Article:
By GENARO C. ARMAS, AP Sports Writer
Wisconsin golf fans love home-state favorite Steve Stricker.
He had a pretty good final round, too, shooting a 3-under 69. His 5-under 283 was his lowest score to par in his 20 U.S. Open appearances.
There was one last ovation as he walked off the 18th green after putting for par in the first Open to be held in Wisconsin.
“It was really cool. Yeah, I don’t get those very often,” Stricker said. “And to play well today on top of it was extra special.”
Stricker was rolling down the back end of the back nine, with three birdies between the 14th and 17th holes. He came up short at the par-4-15th , when a 23-foot putt stopped right on the edge of the cup. Stricker tapped in for par.
“Yeah, that would have been nice to get. But can’t complain the way I finished it off,” Stricker said.
He’s not slowing down either.
After turning 50 this year, Stricker gets to play in the PGA Tour Champions event that he will host in Madison next weekend, the American Family Insurance Championship.
He’s not sure if his wife, Nicki, will repeat as his caddie next week, though.
“She’s hurting, I don’t know if she’ll be able to caddie next week,” he said. “But she did well. We had a lot of fun together again.”
SPIETH SHINE: This is more like it for Jordan Spieth at a major.
He shot a 69 to finish at 1 over for the tournament.
Spieth was well off the lead, but seemed to be feeling much better with his game after shooting 76 in the third round. It was an especially good day for Spieth considering how the wind picked up at Erin Hills.
“Yeah, no doubt. I thought it was a fantastic round of golf, given what we were dealing with to start the day,” the fifth-ranked player in the world said.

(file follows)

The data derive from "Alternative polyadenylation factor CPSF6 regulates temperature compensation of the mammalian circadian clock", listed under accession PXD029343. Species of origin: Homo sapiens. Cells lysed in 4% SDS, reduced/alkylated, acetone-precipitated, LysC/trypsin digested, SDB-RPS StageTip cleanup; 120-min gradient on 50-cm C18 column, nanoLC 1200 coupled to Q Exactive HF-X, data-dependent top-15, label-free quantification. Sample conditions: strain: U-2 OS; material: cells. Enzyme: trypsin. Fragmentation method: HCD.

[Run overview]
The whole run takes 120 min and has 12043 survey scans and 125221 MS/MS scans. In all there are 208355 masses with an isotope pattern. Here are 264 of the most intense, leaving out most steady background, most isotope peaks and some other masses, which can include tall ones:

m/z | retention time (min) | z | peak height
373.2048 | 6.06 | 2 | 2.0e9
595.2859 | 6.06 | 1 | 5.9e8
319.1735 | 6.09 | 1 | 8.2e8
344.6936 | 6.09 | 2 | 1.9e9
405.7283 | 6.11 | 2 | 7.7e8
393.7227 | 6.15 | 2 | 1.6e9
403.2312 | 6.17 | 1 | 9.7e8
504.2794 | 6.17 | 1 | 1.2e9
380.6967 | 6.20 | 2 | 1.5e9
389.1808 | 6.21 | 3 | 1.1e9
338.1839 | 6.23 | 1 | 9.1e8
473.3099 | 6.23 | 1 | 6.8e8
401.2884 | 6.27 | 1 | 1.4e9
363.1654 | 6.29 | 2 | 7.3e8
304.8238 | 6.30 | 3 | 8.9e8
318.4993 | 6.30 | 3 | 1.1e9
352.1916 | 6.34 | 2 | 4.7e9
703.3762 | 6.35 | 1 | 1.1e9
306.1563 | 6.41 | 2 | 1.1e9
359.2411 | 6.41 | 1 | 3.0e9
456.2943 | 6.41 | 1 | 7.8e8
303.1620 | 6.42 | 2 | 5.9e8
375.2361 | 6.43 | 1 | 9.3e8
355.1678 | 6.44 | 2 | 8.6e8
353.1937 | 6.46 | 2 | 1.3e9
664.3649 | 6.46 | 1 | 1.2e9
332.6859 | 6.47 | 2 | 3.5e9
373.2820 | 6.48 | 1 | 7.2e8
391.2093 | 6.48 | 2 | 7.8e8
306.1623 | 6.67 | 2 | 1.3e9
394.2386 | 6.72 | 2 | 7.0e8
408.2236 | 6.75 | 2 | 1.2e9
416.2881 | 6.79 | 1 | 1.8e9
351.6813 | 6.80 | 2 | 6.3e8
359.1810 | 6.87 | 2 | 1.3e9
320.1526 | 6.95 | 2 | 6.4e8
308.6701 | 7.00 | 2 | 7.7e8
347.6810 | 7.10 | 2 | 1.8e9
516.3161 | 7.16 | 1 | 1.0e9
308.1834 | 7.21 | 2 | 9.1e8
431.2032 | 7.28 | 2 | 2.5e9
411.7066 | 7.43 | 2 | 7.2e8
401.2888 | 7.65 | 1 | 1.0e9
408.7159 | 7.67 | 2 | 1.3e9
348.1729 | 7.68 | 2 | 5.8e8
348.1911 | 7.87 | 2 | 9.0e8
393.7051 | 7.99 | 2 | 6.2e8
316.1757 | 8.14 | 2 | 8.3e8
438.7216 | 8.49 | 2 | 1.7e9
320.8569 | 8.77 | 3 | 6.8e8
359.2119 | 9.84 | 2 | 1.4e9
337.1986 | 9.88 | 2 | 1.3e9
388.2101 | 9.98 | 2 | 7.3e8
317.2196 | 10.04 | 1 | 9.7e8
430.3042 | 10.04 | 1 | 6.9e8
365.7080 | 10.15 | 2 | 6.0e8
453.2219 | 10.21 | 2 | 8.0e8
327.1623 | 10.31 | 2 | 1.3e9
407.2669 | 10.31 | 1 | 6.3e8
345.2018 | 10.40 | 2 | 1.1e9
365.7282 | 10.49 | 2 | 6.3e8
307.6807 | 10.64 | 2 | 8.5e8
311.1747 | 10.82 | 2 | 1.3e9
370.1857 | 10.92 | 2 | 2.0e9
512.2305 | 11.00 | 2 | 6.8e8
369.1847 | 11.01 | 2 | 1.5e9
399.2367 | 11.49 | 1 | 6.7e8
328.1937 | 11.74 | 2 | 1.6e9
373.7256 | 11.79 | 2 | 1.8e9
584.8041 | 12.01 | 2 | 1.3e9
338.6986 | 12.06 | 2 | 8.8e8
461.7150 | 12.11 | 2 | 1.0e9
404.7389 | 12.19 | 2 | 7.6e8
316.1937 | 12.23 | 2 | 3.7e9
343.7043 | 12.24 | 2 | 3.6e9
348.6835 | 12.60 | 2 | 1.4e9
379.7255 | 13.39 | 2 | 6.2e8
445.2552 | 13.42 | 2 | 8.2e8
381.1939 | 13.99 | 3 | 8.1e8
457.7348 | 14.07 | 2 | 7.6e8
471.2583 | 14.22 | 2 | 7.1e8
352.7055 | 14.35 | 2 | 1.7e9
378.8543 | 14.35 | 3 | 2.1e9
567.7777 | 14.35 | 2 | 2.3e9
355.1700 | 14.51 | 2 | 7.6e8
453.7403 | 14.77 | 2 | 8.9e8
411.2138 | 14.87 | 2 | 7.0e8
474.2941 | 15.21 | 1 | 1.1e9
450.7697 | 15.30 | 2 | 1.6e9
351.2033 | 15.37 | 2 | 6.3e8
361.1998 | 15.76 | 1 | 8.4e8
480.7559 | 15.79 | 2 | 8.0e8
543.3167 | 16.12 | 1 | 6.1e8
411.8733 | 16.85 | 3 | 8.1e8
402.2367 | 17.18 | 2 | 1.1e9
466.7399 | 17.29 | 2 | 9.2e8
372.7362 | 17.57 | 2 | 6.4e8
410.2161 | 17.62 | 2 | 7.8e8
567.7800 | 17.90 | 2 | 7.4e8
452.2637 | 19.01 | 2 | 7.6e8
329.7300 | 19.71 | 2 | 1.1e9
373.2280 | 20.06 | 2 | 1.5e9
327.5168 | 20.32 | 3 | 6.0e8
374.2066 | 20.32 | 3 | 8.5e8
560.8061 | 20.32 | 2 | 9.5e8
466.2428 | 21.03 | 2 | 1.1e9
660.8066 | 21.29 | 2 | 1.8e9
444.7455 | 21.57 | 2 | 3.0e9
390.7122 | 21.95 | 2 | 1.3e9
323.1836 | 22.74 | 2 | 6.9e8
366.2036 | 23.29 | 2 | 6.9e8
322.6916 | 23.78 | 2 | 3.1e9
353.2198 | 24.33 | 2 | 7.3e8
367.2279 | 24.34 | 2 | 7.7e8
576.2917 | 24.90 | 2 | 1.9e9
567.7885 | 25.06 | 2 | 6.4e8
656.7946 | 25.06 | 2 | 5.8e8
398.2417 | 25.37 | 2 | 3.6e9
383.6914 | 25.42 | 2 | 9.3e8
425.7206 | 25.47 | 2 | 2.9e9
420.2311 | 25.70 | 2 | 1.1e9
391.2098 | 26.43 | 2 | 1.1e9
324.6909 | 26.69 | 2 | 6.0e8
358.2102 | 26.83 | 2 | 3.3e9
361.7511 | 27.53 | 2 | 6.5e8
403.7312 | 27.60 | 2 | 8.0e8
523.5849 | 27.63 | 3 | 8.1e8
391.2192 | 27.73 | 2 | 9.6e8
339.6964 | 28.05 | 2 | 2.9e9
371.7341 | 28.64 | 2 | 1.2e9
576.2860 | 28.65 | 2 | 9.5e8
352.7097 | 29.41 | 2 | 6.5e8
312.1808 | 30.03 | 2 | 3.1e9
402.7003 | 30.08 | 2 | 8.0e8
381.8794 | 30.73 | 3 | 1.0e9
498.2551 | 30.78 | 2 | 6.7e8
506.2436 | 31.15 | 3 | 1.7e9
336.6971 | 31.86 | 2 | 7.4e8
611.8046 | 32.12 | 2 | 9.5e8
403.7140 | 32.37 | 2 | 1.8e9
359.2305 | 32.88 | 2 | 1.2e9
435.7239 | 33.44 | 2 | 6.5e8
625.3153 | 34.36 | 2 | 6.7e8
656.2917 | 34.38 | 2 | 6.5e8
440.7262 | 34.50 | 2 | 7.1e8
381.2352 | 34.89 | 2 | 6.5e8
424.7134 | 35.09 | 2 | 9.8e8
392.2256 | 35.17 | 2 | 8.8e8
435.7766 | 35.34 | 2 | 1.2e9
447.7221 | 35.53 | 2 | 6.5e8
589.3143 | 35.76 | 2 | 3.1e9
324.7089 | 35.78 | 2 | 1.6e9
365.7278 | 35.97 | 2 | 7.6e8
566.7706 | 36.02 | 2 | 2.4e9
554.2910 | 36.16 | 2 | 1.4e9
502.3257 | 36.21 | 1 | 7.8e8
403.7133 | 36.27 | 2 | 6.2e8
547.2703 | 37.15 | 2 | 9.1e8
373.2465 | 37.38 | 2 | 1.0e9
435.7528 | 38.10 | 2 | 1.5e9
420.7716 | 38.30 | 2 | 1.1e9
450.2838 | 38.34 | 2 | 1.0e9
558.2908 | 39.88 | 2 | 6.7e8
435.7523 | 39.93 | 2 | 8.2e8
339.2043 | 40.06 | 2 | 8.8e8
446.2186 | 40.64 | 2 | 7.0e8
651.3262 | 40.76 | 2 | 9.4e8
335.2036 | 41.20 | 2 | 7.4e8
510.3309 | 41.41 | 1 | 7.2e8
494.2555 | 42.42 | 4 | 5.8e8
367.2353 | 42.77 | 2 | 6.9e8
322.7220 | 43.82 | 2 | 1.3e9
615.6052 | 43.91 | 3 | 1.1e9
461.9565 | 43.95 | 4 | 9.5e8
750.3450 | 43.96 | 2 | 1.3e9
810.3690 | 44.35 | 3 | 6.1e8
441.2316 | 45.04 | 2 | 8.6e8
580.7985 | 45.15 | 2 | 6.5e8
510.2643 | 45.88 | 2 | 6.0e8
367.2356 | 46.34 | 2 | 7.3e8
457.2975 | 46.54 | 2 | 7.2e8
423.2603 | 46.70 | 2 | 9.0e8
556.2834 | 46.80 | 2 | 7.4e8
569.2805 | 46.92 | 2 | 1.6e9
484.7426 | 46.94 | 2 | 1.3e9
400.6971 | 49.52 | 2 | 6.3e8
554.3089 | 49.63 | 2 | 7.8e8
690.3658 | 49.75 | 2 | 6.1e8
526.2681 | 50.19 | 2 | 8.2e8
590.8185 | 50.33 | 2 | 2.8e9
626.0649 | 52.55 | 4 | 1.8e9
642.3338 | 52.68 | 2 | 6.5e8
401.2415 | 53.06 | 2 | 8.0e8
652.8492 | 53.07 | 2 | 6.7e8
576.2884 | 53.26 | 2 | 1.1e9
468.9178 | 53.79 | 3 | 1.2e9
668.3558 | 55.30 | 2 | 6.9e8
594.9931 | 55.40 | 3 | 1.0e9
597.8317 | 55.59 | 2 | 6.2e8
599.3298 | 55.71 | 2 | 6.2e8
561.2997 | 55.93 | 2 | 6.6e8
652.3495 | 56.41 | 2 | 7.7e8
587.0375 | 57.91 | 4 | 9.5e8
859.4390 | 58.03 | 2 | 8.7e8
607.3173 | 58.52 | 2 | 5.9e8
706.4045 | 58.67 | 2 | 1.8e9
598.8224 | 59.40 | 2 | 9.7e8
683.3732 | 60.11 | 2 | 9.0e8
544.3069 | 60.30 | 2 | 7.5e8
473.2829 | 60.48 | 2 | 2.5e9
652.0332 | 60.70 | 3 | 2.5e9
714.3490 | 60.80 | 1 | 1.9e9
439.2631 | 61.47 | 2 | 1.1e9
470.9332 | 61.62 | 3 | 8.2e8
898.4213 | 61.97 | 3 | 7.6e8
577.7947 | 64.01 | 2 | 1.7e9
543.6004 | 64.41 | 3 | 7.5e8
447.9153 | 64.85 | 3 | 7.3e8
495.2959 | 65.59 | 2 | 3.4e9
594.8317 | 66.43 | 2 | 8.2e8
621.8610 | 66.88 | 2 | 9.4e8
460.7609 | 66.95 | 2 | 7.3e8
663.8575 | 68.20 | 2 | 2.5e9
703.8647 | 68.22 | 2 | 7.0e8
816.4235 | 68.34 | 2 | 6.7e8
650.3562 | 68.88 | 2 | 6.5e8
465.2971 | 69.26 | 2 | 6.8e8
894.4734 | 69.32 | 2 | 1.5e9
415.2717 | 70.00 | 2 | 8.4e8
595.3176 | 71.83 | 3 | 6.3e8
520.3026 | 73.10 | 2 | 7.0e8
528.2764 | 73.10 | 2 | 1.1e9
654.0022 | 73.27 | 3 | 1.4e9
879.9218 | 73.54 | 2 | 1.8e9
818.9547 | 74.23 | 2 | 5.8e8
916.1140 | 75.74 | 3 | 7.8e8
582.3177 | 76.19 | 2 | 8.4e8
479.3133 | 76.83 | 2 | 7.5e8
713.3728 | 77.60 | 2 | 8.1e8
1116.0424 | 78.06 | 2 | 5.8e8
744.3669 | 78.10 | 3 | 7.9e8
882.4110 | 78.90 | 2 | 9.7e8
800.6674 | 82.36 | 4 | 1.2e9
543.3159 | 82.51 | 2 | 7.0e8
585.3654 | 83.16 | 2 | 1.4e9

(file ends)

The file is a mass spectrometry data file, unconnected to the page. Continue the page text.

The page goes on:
When asked to rate his confidence level, Spieth assigned himself a “B,” though he graded himself at an “A” with his putter .
“I feel really good about just about everything else,” Spieth said. “I’ve just got to get on the greens and have that cup start to look a bit bigger.”
AMATEUR HOUR: Scottie Scheffler was the low amateur, shooting a 73 to finish at 1 under.
This has been quite the confidence-building experience for the 20-year-old who plays at Texas. He was the only amateur to qualify out of the tough Columbus, Ohio, sectional.
His sister, Callie, served as his caddie at Erin Hills.
“Being an amateur in the U.S. Open is very cool,” Scheffler said.
Cameron Champ, the only other amateur to make the cut, shot a 76 to finish at even par.
THE BIG EASY: Weekend rain softened the greens at Erin Hills. When the wind picked up Sunday, Ernie Els thought of another major championship.
“Today is more like a British Open but they were soft conditions,” the Big Easy said. He shot a 74 to finish at 7 over at Erin Hills, well off the lead.
“So you had to play different shots and the wind is really blustery out there.”
The 47-year-old South African has played in just about every imaginable condition over a 23-year PGA Tour career.
It has been 20 years since Els won the U.S. Open at Congressional, when he held off Colin Montgomerie by a stroke. He also won the Open in 1994, as well as the British Open in 2002 and 2012.
That victory five years ago at Royal Latham was his last tour win. His five-year exemption in the majors is running out this year.
But Els seems at peace with where he is at in his career.
“I’ve played 25 of them, and if I play another great. If not, it’s fine. It’s been a good ride,” the popular Els said while signing autographs for fans.
“Maybe something happens in the next couple of months, win something to get into it for next year,” Els added. “So if that doesn’t happen, it’s been good. It’s been really good.”
THEY’RE IN: Top-10 finishes at Erin Hills will allow Xander Schauffele and Trey Mullinax to return to the U.S. Open next year.
No need to go through qualifying for Shinnecock Hills, after having to travel that route to arrive at Erin Hills.
Mullinax shot 68 on Sunday to tie for ninth at 8 under, eight shots behind winner Brooks Koepka. Mullinax qualified out of the Memphis, Tennessee, sectional.
Schauffele shot 69 to tie for fifth at 10 under in his first U.S. Open. He also qualified out of Memphis, surviving a five-man playoff for one of the final two spots.
Asked about avoiding sectional qualifying next year, Schauffele said, “That’s another thing I didn’t know. Thank you.”
HAIL THE KING: The 18th hole at Erin Hills had a special flag for the final round of the U.S. Open.
The flag commemorated the late Arnold Palmer’s win at the 1960 U.S. Open at Cherry Hills. It featured a silhouette of Palmer in mid-stride, tossing his visor in the air. Palmer shot a 65 after going into the final round trailing by seven shots.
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